The history of prior art three-dimensional systems occasionally includes mention of a "monocular" or "cyclopean" system, in which alternately left and right images were rapidly displayed in an effort to create a three-dimensional illusion through "fusion" of the the two images. Complicated multi-film projectors were utilized to implement such systems, left and right images were taken simultaneously on a single film strip to facilitate registration, and speeds of 48 frames per second were tried, but none of these systems achieved any significant commercial success and none was deemed capable of displaying a three-dimensional illusion using simply a standard 24 frame per second movie projector or using a standard home television camera. Moreover, even at a reduced rate of display wherein the steroscopic effect is increased, the inventors have determined that the appearance of jumping between successive images renders an unsatisfactory result.
Each of the prior art systems known to the inventors is believed to have failed primarily because the system was complicated. To succeed, a three-dimensional system must be simple. The system must be capable of use with a standard 24 frame per second projector and/or must be capable of use for a standard home television receiver--without any modification.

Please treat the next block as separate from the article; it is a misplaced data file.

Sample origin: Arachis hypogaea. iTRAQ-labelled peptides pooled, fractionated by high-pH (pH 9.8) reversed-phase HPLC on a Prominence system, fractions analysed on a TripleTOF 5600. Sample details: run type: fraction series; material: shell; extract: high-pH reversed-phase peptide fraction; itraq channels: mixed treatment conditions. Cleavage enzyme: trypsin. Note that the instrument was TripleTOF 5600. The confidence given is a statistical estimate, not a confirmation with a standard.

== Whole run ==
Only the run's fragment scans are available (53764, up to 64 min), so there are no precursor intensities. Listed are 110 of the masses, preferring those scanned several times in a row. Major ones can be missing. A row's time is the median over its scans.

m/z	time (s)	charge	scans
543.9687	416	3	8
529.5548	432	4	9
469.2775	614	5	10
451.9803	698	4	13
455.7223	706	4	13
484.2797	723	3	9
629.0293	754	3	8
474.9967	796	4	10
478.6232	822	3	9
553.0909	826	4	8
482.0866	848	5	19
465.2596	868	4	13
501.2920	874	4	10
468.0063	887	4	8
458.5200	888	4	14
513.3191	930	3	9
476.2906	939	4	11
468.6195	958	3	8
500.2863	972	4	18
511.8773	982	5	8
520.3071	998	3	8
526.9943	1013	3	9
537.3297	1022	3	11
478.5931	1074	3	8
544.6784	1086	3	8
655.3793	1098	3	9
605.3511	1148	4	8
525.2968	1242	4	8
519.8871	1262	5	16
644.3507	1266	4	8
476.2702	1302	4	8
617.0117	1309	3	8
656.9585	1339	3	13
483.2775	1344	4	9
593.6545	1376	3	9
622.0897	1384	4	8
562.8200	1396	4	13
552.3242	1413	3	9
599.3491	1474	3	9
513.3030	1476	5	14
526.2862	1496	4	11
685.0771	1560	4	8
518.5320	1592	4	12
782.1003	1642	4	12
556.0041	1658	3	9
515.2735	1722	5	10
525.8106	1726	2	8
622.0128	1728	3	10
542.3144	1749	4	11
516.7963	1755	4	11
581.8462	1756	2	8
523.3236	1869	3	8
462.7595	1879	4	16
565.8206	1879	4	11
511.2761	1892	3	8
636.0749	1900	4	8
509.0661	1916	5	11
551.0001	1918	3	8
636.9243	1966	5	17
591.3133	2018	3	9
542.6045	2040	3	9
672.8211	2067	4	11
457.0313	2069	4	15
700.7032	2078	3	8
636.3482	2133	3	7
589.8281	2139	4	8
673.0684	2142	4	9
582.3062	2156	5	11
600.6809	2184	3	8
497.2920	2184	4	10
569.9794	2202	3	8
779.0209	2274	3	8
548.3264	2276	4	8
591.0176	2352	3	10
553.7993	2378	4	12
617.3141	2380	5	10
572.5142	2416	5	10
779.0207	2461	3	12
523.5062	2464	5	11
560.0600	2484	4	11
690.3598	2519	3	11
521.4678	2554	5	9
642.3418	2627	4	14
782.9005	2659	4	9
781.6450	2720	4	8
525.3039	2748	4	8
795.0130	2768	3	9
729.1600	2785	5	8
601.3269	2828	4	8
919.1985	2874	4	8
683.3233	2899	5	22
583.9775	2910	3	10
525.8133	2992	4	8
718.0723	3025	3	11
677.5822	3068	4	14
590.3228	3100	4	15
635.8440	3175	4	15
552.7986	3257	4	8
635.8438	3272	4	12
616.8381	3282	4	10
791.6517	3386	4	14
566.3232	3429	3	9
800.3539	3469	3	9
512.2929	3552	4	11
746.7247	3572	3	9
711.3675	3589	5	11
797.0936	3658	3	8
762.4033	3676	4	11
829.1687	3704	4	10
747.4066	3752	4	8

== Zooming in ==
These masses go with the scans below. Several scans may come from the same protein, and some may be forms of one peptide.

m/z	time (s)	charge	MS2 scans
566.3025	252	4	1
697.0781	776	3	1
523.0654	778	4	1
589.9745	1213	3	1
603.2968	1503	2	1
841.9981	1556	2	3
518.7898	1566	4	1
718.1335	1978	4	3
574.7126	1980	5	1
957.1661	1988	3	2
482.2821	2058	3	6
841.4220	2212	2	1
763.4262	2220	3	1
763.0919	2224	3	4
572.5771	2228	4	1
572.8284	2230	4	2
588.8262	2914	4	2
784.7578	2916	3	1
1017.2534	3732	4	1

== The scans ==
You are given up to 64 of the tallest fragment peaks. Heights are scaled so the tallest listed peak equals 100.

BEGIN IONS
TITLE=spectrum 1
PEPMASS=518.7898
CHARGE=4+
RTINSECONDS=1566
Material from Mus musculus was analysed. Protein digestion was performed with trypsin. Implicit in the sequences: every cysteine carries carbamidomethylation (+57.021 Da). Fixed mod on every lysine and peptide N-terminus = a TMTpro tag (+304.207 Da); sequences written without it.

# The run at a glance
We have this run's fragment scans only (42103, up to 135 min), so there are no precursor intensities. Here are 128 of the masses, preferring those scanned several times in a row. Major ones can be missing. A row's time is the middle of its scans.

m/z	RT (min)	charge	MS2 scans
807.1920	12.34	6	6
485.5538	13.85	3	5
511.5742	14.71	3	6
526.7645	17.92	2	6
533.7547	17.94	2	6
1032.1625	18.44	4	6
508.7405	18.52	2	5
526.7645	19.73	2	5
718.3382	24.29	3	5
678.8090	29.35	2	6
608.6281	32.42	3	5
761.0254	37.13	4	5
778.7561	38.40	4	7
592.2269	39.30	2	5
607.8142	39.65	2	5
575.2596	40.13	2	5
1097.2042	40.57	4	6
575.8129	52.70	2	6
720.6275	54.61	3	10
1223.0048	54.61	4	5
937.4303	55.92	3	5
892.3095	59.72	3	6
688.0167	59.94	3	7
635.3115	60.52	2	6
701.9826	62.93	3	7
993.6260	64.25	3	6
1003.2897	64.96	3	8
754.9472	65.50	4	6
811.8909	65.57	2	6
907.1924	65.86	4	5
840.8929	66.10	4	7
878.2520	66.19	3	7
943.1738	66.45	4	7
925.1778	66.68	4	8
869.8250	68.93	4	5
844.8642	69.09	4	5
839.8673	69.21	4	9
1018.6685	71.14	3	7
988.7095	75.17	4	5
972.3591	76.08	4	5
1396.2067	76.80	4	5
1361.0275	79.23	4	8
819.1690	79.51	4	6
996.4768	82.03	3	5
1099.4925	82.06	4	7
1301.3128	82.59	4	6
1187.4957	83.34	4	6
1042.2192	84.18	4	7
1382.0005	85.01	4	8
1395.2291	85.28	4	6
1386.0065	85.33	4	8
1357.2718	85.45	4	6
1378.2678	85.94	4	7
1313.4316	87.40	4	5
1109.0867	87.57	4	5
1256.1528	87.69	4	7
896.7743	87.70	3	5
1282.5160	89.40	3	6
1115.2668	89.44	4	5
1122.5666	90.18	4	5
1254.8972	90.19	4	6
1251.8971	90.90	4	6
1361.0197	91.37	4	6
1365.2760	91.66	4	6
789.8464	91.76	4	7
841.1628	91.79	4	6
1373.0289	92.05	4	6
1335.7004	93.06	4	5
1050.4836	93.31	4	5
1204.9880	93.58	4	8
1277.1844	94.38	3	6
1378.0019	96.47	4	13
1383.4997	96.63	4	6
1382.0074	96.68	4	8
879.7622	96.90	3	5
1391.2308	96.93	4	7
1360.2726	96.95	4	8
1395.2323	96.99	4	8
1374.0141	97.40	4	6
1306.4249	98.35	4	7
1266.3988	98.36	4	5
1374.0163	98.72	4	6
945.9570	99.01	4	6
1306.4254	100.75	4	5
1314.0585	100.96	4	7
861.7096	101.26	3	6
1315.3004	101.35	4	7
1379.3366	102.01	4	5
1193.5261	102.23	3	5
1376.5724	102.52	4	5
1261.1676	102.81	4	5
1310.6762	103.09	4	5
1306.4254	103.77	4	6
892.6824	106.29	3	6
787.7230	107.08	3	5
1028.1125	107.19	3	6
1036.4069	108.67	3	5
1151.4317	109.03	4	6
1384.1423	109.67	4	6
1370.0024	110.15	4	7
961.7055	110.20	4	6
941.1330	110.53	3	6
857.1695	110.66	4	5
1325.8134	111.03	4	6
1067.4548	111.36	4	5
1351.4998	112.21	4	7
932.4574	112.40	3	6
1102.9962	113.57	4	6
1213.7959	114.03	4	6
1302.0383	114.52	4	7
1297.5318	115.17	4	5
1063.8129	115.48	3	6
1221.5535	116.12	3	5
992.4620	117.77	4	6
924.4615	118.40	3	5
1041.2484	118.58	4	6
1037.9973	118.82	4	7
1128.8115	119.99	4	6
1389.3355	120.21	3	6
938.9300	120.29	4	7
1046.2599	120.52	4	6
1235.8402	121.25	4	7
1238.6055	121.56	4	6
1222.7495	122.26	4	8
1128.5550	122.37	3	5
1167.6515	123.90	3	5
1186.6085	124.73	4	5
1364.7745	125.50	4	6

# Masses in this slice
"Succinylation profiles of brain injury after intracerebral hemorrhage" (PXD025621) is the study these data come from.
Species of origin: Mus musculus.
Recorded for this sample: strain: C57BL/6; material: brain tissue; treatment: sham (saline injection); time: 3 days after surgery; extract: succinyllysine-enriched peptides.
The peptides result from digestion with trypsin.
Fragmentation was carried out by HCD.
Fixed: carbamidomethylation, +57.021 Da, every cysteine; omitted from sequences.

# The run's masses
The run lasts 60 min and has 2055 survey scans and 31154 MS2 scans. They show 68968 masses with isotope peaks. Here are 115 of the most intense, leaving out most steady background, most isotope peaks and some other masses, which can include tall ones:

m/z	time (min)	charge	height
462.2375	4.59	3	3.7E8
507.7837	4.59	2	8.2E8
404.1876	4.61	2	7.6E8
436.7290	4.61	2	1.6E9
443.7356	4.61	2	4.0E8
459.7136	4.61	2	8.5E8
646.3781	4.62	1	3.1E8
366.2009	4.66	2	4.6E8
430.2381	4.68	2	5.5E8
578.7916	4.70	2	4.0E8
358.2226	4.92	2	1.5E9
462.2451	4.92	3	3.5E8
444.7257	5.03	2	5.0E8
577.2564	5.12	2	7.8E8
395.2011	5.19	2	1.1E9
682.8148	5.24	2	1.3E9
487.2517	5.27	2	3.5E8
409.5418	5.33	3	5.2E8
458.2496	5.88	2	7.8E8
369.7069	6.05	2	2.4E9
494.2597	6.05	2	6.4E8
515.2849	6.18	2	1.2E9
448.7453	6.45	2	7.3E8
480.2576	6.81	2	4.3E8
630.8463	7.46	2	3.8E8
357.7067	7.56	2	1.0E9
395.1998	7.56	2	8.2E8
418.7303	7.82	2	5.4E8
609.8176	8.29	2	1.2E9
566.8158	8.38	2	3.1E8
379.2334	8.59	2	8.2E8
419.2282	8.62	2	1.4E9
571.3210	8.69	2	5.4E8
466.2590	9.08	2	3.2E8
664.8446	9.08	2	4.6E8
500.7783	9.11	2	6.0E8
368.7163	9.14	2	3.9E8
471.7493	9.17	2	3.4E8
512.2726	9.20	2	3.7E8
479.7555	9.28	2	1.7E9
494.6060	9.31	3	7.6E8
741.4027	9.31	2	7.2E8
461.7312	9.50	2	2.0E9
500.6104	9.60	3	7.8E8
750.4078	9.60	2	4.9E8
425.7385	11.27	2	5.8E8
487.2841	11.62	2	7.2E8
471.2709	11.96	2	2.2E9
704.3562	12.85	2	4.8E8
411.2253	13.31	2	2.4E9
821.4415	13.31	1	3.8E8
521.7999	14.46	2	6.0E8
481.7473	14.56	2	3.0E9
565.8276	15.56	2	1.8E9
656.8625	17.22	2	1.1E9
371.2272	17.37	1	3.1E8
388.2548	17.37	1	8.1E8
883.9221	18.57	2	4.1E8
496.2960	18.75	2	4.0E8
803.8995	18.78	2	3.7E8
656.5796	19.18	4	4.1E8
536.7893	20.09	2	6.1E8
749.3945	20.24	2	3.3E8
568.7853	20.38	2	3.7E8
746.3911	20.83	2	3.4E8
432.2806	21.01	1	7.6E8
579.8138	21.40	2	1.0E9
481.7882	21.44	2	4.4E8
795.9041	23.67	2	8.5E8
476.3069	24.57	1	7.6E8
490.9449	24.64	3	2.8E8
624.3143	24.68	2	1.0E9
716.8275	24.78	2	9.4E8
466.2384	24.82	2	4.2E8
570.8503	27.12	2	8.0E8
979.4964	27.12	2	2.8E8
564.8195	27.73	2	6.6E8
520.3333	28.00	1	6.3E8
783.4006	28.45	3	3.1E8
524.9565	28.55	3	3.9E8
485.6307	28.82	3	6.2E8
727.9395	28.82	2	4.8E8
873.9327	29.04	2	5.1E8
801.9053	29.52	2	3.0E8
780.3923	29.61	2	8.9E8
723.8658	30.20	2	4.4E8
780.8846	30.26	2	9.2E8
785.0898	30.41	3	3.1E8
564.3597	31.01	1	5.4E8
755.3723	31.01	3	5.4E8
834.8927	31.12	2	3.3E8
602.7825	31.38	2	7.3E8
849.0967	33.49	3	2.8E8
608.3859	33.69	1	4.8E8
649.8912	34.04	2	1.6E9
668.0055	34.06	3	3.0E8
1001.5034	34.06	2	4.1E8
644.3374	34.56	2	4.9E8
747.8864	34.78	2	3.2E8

Accordingly, an object of the subject invention is to provide a display system which exhibits a three-dimensional illusion using a standard, unmodified 24 frame per second movie projector as a means for display.
Another object of the subject invention is to provide a display system which exhibits a three-dimensional illusion using a standard, unmodified home television receiver as a means for display.
Another object of the present invention is to provide a display system which exhibits a three-dimensional illusion in which a representation of the images to be displayed is recorded on a standard single strip of photographic film.